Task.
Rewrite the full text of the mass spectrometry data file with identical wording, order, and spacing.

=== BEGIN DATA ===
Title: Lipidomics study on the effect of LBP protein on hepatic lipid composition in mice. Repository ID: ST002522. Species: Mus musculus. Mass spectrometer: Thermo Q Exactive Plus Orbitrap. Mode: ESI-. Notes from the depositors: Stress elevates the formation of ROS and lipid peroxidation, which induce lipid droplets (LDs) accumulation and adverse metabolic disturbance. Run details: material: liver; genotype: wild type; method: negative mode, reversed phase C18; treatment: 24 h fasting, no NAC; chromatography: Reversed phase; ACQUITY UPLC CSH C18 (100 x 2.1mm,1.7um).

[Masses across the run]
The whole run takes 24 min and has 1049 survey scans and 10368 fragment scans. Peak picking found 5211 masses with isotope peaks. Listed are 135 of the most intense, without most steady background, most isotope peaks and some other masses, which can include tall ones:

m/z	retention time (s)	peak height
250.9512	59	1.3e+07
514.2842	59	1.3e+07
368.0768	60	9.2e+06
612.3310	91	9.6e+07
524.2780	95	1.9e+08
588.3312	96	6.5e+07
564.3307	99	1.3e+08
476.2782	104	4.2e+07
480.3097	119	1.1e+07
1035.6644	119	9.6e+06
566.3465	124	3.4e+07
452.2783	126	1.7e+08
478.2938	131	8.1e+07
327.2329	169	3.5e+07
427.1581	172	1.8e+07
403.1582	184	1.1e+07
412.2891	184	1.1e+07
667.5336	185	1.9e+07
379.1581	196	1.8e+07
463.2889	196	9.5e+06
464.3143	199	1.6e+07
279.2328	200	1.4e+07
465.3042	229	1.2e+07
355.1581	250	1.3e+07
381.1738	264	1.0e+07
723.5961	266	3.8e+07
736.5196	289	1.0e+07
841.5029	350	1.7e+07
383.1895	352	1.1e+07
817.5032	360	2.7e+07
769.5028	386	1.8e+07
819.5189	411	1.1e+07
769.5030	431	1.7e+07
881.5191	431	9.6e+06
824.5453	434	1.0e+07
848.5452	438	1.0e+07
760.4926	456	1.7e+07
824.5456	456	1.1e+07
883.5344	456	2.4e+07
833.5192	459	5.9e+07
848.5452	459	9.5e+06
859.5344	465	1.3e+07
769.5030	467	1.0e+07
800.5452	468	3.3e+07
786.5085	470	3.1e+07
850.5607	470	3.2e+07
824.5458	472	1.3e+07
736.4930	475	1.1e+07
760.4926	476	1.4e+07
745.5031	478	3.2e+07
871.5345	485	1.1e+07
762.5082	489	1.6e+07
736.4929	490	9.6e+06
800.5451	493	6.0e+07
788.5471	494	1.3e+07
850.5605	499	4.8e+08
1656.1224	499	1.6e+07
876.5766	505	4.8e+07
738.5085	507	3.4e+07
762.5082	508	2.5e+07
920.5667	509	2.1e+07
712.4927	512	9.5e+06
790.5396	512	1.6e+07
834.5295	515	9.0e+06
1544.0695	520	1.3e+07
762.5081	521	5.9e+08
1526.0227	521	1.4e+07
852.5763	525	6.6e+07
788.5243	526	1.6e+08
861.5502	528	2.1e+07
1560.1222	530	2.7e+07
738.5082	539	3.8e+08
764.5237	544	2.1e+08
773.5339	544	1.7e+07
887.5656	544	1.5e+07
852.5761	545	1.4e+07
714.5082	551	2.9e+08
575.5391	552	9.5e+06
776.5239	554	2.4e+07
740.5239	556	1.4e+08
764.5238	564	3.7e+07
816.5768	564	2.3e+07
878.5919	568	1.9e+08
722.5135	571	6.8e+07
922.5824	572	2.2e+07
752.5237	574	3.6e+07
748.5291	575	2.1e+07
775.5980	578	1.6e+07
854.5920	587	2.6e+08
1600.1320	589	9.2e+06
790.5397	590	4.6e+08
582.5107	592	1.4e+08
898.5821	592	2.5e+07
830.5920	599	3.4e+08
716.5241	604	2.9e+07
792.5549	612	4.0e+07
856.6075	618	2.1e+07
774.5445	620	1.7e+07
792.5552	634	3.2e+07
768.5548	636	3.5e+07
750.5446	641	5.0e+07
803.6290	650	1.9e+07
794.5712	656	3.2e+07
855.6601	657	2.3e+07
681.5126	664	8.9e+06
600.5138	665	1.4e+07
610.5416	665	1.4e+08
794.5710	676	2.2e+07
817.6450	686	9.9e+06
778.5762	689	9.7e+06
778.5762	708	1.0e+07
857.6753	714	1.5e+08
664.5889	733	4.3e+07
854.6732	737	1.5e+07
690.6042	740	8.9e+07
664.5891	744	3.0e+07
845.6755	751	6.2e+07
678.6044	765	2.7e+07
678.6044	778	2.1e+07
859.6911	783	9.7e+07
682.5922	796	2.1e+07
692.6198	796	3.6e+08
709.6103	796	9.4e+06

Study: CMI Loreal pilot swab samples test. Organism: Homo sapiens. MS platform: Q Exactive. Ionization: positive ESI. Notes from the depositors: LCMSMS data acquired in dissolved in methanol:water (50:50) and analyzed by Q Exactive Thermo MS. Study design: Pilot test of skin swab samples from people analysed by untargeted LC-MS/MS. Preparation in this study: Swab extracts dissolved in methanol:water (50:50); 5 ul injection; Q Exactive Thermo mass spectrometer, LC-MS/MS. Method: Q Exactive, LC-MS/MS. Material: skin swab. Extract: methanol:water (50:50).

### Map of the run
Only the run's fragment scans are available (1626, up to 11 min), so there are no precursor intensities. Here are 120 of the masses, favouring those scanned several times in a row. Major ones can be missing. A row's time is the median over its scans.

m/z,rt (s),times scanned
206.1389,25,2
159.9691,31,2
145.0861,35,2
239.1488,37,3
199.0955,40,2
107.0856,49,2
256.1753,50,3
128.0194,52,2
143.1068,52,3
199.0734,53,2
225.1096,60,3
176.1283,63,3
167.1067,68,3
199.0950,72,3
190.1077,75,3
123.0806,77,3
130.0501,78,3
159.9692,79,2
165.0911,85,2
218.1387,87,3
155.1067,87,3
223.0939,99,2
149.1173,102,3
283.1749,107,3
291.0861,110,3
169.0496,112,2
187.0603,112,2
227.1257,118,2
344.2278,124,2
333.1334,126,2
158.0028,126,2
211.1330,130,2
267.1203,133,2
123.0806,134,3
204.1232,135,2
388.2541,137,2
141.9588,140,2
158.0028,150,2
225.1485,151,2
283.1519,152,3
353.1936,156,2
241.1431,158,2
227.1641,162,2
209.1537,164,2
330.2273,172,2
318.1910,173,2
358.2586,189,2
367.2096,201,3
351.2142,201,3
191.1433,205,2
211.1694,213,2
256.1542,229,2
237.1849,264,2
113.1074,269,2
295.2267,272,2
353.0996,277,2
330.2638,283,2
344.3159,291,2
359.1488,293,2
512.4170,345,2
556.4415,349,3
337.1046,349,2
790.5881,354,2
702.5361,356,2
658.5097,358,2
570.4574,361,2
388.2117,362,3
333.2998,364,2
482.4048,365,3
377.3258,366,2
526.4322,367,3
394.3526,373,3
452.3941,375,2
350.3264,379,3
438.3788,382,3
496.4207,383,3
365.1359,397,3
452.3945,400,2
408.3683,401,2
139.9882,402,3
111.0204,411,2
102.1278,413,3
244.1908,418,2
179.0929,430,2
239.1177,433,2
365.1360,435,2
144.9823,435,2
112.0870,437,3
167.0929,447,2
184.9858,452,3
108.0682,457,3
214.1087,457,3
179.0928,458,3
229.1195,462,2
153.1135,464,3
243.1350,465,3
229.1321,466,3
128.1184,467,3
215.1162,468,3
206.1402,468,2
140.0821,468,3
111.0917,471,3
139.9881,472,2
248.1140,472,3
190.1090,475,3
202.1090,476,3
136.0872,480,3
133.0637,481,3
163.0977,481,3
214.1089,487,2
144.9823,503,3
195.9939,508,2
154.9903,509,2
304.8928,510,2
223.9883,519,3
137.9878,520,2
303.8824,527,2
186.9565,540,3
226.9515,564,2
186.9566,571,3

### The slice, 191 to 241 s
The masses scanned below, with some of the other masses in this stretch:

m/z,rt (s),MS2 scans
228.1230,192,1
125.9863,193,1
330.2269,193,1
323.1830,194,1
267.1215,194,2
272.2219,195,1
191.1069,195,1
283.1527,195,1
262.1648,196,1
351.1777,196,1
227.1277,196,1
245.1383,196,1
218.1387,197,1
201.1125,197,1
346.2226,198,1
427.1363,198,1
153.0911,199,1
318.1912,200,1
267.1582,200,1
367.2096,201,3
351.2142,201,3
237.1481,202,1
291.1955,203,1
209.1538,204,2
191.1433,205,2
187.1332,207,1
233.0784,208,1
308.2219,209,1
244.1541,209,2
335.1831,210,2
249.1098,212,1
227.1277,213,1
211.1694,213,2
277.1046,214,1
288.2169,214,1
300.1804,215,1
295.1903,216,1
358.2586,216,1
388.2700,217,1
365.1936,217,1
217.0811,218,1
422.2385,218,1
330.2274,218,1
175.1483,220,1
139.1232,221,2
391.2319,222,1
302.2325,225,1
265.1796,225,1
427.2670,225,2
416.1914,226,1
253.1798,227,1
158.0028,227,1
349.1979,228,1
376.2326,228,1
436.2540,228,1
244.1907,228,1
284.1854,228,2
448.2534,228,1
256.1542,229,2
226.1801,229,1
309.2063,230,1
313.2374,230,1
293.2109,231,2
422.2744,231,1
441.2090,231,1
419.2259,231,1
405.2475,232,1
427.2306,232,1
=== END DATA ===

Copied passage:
Title: Lipidomics study on the effect of LBP protein on hepatic lipid composition in mice. Repository ID: ST002522. Species: Mus musculus. Mass spectrometer: Thermo Q Exactive Plus Orbitrap. Mode: ESI-. Notes from the depositors: Stress elevates the formation of ROS and lipid peroxidation, which induce lipid droplets (LDs) accumulation and adverse metabolic disturbance. Run details: material: liver; genotype: wild type; method: negative mode, reversed phase C18; treatment: 24 h fasting, no NAC; chromatography: Reversed phase; ACQUITY UPLC CSH C18 (100 x 2.1mm,1.7um).

[Masses across the run]
The whole run takes 24 min and has 1049 survey scans and 10368 fragment scans. Peak picking found 5211 masses with isotope peaks. Listed are 135 of the most intense, without most steady background, most isotope peaks and some other masses, which can include tall ones:

m/z	retention time (s)	peak height
250.9512	59	1.3e+07
514.2842	59	1.3e+07
368.0768	60	9.2e+06
612.3310	91	9.6e+07
524.2780	95	1.9e+08
588.3312	96	6.5e+07
564.3307	99	1.3e+08
476.2782	104	4.2e+07
480.3097	119	1.1e+07
1035.6644	119	9.6e+06
566.3465	124	3.4e+07
452.2783	126	1.7e+08
478.2938	131	8.1e+07
327.2329	169	3.5e+07
427.1581	172	1.8e+07
403.1582	184	1.1e+07
412.2891	184	1.1e+07
667.5336	185	1.9e+07
379.1581	196	1.8e+07
463.2889	196	9.5e+06
464.3143	199	1.6e+07
279.2328	200	1.4e+07
465.3042	229	1.2e+07
355.1581	250	1.3e+07
381.1738	264	1.0e+07
723.5961	266	3.8e+07
736.5196	289	1.0e+07
841.5029	350	1.7e+07
383.1895	352	1.1e+07
817.5032	360	2.7e+07
769.5028	386	1.8e+07
819.5189	411	1.1e+07
769.5030	431	1.7e+07
881.5191	431	9.6e+06
824.5453	434	1.0e+07
848.5452	438	1.0e+07
760.4926	456	1.7e+07
824.5456	456	1.1e+07
883.5344	456	2.4e+07
833.5192	459	5.9e+07
848.5452	459	9.5e+06
859.5344	465	1.3e+07
769.5030	467	1.0e+07
800.5452	468	3.3e+07
786.5085	470	3.1e+07
850.5607	470	3.2e+07
824.5458	472	1.3e+07
736.4930	475	1.1e+07
760.4926	476	1.4e+07
745.5031	478	3.2e+07
871.5345	485	1.1e+07
762.5082	489	1.6e+07
736.4929	490	9.6e+06
800.5451	493	6.0e+07
788.5471	494	1.3e+07
850.5605	499	4.8e+08
1656.1224	499	1.6e+07
876.5766	505	4.8e+07
738.5085	507	3.4e+07
762.5082	508	2.5e+07
920.5667	509	2.1e+07
712.4927	512	9.5e+06
790.5396	512	1.6e+07
834.5295	515	9.0e+06
1544.0695	520	1.3e+07
762.5081	521	5.9e+08
1526.0227	521	1.4e+07
852.5763	525	6.6e+07
788.5243	526	1.6e+08
861.5502	528	2.1e+07
1560.1222	530	2.7e+07
738.5082	539	3.8e+08
764.5237	544	2.1e+08
773.5339	544	1.7e+07
887.5656	544	1.5e+07
852.5761	545	1.4e+07
714.5082	551	2.9e+08
575.5391	552	9.5e+06
776.5239	554	2.4e+07
740.5239	556	1.4e+08
764.5238	564	3.7e+07
816.5768	564	2.3e+07
878.5919	568	1.9e+08
722.5135	571	6.8e+07
922.5824	572	2.2e+07
752.5237	574	3.6e+07
748.5291	575	2.1e+07
775.5980	578	1.6e+07
854.5920	587	2.6e+08
1600.1320	589	9.2e+06
790.5397	590	4.6e+08
582.5107	592	1.4e+08
898.5821	592	2.5e+07
830.5920	599	3.4e+08
716.5241	604	2.9e+07
792.5549	612	4.0e+07
856.6075	618	2.1e+07
774.5445	620	1.7e+07
792.5552	634	3.2e+07
768.5548	636	3.5e+07
750.5446	641	5.0e+07
803.6290	650	1.9e+07
794.5712	656	3.2e+07
855.6601	657	2.3e+07
681.5126	664	8.9e+06
600.5138	665	1.4e+07
610.5416	665	1.4e+08
794.5710	676	2.2e+07
817.6450	686	9.9e+06
778.5762	689	9.7e+06
778.5762	708	1.0e+07
857.6753	714	1.5e+08
664.5889	733	4.3e+07
854.6732	737	1.5e+07
690.6042	740	8.9e+07
664.5891	744	3.0e+07
845.6755	751	6.2e+07
678.6044	765	2.7e+07
678.6044	778	2.1e+07
859.6911	783	9.7e+07
682.5922	796	2.1e+07
692.6198	796	3.6e+08
709.6103	796	9.4e+06

Study: CMI Loreal pilot swab samples test. Organism: Homo sapiens. MS platform: Q Exactive. Ionization: positive ESI. Notes from the depositors: LCMSMS data acquired in dissolved in methanol:water (50:50) and analyzed by Q Exactive Thermo MS. Study design: Pilot test of skin swab samples from people analysed by untargeted LC-MS/MS. Preparation in this study: Swab extracts dissolved in methanol:water (50:50); 5 ul injection; Q Exactive Thermo mass spectrometer, LC-MS/MS. Method: Q Exactive, LC-MS/MS. Material: skin swab. Extract: methanol:water (50:50).

### Map of the run
Only the run's fragment scans are available (1626, up to 11 min), so there are no precursor intensities. Here are 120 of the masses, favouring those scanned several times in a row. Major ones can be missing. A row's time is the median over its scans.

m/z,rt (s),times scanned
206.1389,25,2
159.9691,31,2
145.0861,35,2
239.1488,37,3
199.0955,40,2
107.0856,49,2
256.1753,50,3
128.0194,52,2
143.1068,52,3
199.0734,53,2
225.1096,60,3
176.1283,63,3
167.1067,68,3
199.0950,72,3
190.1077,75,3
123.0806,77,3
130.0501,78,3
159.9692,79,2
165.0911,85,2
218.1387,87,3
155.1067,87,3
223.0939,99,2
149.1173,102,3
283.1749,107,3
291.0861,110,3
169.0496,112,2
187.0603,112,2
227.1257,118,2
344.2278,124,2
333.1334,126,2
158.0028,126,2
211.1330,130,2
267.1203,133,2
123.0806,134,3
204.1232,135,2
388.2541,137,2
141.9588,140,2
158.0028,150,2
225.1485,151,2
283.1519,152,3
353.1936,156,2
241.1431,158,2
227.1641,162,2
209.1537,164,2
330.2273,172,2
318.1910,173,2
358.2586,189,2
367.2096,201,3
351.2142,201,3
191.1433,205,2
211.1694,213,2
256.1542,229,2
237.1849,264,2
113.1074,269,2
295.2267,272,2
353.0996,277,2
330.2638,283,2
344.3159,291,2
359.1488,293,2
512.4170,345,2
556.4415,349,3
337.1046,349,2
790.5881,354,2
702.5361,356,2
658.5097,358,2
570.4574,361,2
388.2117,362,3
333.2998,364,2
482.4048,365,3
377.3258,366,2
526.4322,367,3
394.3526,373,3
452.3941,375,2
350.3264,379,3
438.3788,382,3
496.4207,383,3
365.1359,397,3
452.3945,400,2
408.3683,401,2
139.9882,402,3
111.0204,411,2
102.1278,413,3
244.1908,418,2
179.0929,430,2
239.1177,433,2
365.1360,435,2
144.9823,435,2
112.0870,437,3
167.0929,447,2
184.9858,452,3
108.0682,457,3
214.1087,457,3
179.0928,458,3
229.1195,462,2
153.1135,464,3
243.1350,465,3
229.1321,466,3
128.1184,467,3
215.1162,468,3
206.1402,468,2
140.0821,468,3
111.0917,471,3
139.9881,472,2
248.1140,472,3
190.1090,475,3
202.1090,476,3
136.0872,480,3
133.0637,481,3
163.0977,481,3
214.1089,487,2
144.9823,503,3
195.9939,508,2
154.9903,509,2
304.8928,510,2
223.9883,519,3
137.9878,520,2
303.8824,527,2
186.9565,540,3
226.9515,564,2
186.9566,571,3

### The slice, 191 to 241 s
The masses scanned below, with some of the other masses in this stretch:

m/z,rt (s),MS2 scans
228.1230,192,1
125.9863,193,1
330.2269,193,1
323.1830,194,1
267.1215,194,2
272.2219,195,1
191.1069,195,1
283.1527,195,1
262.1648,196,1
351.1777,196,1
227.1277,196,1
245.1383,196,1
218.1387,197,1
201.1125,197,1
346.2226,198,1
427.1363,198,1
153.0911,199,1
318.1912,200,1
267.1582,200,1
367.2096,201,3
351.2142,201,3
237.1481,202,1
291.1955,203,1
209.1538,204,2
191.1433,205,2
187.1332,207,1
233.0784,208,1
308.2219,209,1
244.1541,209,2
335.1831,210,2
249.1098,212,1
227.1277,213,1
211.1694,213,2
277.1046,214,1
288.2169,214,1
300.1804,215,1
295.1903,216,1
358.2586,216,1
388.2700,217,1
365.1936,217,1
217.0811,218,1
422.2385,218,1
330.2274,218,1
175.1483,220,1
139.1232,221,2
391.2319,222,1
302.2325,225,1
265.1796,225,1
427.2670,225,2
416.1914,226,1
253.1798,227,1
158.0028,227,1
349.1979,228,1
376.2326,228,1
436.2540,228,1
244.1907,228,1
284.1854,228,2
448.2534,228,1
256.1542,229,2
226.1801,229,1
309.2063,230,1
313.2374,230,1
293.2109,231,2
422.2744,231,1
441.2090,231,1
419.2259,231,1
405.2475,232,1
427.2306,232,1